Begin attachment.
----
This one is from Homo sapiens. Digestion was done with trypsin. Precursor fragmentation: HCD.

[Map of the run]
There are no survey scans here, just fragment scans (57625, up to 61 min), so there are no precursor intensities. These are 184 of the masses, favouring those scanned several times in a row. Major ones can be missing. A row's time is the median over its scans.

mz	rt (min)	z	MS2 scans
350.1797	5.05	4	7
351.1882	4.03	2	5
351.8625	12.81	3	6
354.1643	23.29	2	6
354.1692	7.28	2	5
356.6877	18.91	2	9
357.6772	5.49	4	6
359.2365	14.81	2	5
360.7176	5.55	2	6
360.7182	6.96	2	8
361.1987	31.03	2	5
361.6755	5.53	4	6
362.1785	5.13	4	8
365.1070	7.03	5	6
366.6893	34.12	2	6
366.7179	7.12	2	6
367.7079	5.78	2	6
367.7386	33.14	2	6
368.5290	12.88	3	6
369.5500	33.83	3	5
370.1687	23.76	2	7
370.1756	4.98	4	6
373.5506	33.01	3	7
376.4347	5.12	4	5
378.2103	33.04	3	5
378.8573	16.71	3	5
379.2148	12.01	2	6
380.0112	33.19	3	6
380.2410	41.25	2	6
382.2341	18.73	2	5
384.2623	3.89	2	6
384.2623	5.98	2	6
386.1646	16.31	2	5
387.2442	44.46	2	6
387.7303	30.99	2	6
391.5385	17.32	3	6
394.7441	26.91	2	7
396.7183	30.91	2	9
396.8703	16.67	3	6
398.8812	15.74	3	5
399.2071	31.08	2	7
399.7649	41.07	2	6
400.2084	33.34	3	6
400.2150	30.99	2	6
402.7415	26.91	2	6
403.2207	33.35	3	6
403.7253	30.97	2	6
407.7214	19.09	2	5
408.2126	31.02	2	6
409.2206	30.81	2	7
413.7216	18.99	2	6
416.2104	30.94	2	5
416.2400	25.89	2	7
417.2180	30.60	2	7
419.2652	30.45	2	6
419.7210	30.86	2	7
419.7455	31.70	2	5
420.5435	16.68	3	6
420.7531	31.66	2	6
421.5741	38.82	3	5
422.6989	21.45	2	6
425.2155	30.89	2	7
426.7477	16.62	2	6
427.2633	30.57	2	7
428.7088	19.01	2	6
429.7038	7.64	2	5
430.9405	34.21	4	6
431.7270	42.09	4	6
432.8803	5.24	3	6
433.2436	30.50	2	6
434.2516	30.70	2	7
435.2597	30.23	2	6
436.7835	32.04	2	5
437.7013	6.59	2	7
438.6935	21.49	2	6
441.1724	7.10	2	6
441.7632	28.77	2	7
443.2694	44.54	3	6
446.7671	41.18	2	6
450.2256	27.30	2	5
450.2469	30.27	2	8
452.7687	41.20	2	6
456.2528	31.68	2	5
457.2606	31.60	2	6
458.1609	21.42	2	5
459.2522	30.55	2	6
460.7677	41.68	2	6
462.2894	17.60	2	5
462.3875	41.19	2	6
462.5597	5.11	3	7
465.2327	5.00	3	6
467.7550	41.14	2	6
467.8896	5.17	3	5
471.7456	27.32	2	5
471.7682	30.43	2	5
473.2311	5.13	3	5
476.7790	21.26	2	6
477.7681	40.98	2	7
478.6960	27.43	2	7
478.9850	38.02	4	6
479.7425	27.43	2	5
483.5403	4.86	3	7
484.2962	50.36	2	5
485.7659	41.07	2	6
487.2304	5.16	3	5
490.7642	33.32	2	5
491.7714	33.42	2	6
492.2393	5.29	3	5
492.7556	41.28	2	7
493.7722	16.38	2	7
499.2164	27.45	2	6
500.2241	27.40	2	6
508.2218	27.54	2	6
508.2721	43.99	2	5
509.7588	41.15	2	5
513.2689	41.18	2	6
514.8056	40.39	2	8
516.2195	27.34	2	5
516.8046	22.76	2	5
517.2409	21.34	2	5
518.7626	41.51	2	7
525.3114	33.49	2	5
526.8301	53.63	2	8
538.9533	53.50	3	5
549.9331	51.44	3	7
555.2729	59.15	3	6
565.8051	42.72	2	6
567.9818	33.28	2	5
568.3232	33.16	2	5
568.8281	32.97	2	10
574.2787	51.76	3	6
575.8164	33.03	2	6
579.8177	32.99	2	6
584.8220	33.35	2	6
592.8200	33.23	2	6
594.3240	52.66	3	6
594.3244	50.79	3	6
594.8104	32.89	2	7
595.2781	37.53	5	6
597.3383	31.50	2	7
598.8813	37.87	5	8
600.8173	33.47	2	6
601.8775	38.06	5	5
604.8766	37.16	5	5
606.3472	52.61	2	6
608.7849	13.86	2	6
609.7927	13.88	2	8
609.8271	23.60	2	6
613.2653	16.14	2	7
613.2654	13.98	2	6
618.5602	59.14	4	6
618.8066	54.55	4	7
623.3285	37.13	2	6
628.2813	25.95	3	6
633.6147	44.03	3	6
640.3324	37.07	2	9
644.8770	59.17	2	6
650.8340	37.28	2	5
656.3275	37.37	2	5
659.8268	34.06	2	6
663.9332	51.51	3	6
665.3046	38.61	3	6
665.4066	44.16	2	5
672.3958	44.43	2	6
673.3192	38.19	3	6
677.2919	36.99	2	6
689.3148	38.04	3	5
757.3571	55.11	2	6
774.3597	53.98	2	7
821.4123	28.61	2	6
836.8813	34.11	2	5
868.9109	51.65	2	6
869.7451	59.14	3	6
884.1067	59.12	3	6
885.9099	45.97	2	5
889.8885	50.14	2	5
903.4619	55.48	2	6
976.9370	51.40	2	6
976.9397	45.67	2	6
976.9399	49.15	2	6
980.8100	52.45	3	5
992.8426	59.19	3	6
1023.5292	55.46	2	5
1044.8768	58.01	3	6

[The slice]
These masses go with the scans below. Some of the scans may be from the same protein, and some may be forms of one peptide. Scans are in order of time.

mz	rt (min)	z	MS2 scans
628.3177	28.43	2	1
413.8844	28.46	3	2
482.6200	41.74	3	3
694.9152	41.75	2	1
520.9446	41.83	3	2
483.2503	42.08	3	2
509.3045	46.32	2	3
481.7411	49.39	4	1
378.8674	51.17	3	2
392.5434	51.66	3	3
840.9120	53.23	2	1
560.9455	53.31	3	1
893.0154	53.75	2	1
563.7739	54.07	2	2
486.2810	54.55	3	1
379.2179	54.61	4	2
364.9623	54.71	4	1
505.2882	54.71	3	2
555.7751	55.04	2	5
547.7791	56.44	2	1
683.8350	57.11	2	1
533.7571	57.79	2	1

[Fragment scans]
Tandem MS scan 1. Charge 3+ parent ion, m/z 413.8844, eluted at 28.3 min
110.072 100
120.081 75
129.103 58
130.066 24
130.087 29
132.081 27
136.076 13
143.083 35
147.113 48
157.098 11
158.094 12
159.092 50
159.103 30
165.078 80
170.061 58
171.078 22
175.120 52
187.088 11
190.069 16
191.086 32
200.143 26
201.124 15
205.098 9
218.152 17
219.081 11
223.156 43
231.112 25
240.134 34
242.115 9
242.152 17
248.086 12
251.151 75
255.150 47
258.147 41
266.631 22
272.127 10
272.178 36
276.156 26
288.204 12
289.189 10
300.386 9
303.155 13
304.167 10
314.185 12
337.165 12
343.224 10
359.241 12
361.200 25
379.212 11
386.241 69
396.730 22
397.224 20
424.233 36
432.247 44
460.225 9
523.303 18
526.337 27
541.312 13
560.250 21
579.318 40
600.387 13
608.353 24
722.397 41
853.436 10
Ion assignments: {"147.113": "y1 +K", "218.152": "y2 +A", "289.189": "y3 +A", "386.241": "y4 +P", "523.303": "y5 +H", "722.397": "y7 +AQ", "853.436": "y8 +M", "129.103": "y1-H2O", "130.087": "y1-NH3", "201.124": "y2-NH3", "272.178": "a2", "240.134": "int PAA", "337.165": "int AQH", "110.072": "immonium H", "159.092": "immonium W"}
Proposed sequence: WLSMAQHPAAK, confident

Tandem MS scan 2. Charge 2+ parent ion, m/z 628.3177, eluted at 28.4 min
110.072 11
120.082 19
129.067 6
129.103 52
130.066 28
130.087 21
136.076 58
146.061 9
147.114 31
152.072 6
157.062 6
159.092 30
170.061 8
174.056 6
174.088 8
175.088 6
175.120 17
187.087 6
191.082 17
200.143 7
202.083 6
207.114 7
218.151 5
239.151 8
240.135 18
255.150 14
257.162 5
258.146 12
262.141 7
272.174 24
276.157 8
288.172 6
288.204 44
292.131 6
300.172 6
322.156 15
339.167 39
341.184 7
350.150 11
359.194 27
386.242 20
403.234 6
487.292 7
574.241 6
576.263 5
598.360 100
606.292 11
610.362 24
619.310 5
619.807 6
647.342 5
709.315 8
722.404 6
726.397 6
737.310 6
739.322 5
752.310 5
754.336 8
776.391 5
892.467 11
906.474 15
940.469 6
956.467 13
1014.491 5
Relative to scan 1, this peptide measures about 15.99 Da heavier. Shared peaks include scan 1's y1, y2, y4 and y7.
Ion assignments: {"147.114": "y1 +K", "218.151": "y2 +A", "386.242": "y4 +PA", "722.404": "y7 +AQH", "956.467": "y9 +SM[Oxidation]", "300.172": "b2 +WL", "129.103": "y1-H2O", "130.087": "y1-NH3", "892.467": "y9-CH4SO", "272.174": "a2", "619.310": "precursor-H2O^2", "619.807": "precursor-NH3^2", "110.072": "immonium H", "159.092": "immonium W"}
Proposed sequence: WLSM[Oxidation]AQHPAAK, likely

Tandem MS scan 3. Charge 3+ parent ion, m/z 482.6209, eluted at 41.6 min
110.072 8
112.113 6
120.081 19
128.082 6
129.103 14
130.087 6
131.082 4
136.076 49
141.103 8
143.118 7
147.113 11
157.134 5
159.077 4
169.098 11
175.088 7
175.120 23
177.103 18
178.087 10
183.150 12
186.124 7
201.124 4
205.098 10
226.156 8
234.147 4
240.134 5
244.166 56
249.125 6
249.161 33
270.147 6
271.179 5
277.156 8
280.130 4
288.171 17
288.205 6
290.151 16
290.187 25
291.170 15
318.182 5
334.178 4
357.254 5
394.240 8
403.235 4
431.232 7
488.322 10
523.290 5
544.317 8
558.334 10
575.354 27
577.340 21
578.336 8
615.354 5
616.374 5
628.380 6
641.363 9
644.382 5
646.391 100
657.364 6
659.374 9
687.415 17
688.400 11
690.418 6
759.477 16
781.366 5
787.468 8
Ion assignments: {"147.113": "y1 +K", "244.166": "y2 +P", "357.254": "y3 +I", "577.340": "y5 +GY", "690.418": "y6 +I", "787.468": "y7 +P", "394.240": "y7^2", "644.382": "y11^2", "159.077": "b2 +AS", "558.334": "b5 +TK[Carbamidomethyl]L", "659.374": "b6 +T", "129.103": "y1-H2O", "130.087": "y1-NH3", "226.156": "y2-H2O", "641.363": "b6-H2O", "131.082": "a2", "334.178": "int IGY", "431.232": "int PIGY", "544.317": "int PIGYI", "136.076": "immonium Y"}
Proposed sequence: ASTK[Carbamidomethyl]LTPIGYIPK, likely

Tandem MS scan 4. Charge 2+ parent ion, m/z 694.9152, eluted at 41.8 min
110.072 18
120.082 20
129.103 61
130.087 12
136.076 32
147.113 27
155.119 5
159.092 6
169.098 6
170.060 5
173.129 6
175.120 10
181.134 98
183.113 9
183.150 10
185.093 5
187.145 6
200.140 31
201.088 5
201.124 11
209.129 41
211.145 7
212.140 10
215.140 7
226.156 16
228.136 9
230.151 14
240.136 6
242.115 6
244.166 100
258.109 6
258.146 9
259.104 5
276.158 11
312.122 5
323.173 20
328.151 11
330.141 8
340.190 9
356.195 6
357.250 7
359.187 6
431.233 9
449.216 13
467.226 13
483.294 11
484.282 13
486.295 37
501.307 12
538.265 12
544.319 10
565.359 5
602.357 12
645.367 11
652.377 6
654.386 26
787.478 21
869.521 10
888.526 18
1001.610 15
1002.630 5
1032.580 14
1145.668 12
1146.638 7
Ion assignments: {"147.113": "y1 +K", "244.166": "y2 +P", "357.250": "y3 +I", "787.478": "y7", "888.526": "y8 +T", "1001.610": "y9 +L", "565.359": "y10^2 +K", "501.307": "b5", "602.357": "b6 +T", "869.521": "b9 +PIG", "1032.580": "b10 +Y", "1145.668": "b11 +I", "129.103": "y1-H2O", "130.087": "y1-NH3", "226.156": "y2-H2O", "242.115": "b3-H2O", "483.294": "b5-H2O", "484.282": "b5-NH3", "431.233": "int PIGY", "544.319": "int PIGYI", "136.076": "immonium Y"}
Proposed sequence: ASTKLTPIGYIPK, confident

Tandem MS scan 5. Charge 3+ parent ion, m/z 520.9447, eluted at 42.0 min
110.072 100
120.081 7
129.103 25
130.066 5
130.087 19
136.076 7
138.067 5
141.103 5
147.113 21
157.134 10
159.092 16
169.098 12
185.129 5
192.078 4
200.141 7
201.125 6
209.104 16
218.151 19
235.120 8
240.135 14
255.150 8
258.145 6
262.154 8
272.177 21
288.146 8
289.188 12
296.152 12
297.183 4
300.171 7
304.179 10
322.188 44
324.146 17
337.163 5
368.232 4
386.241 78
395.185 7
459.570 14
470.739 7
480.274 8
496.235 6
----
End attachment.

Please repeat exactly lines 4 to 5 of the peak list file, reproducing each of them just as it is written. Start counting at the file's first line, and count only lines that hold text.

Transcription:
mz	rt (min)	z	MS2 scans
350.1797	5.05	4	7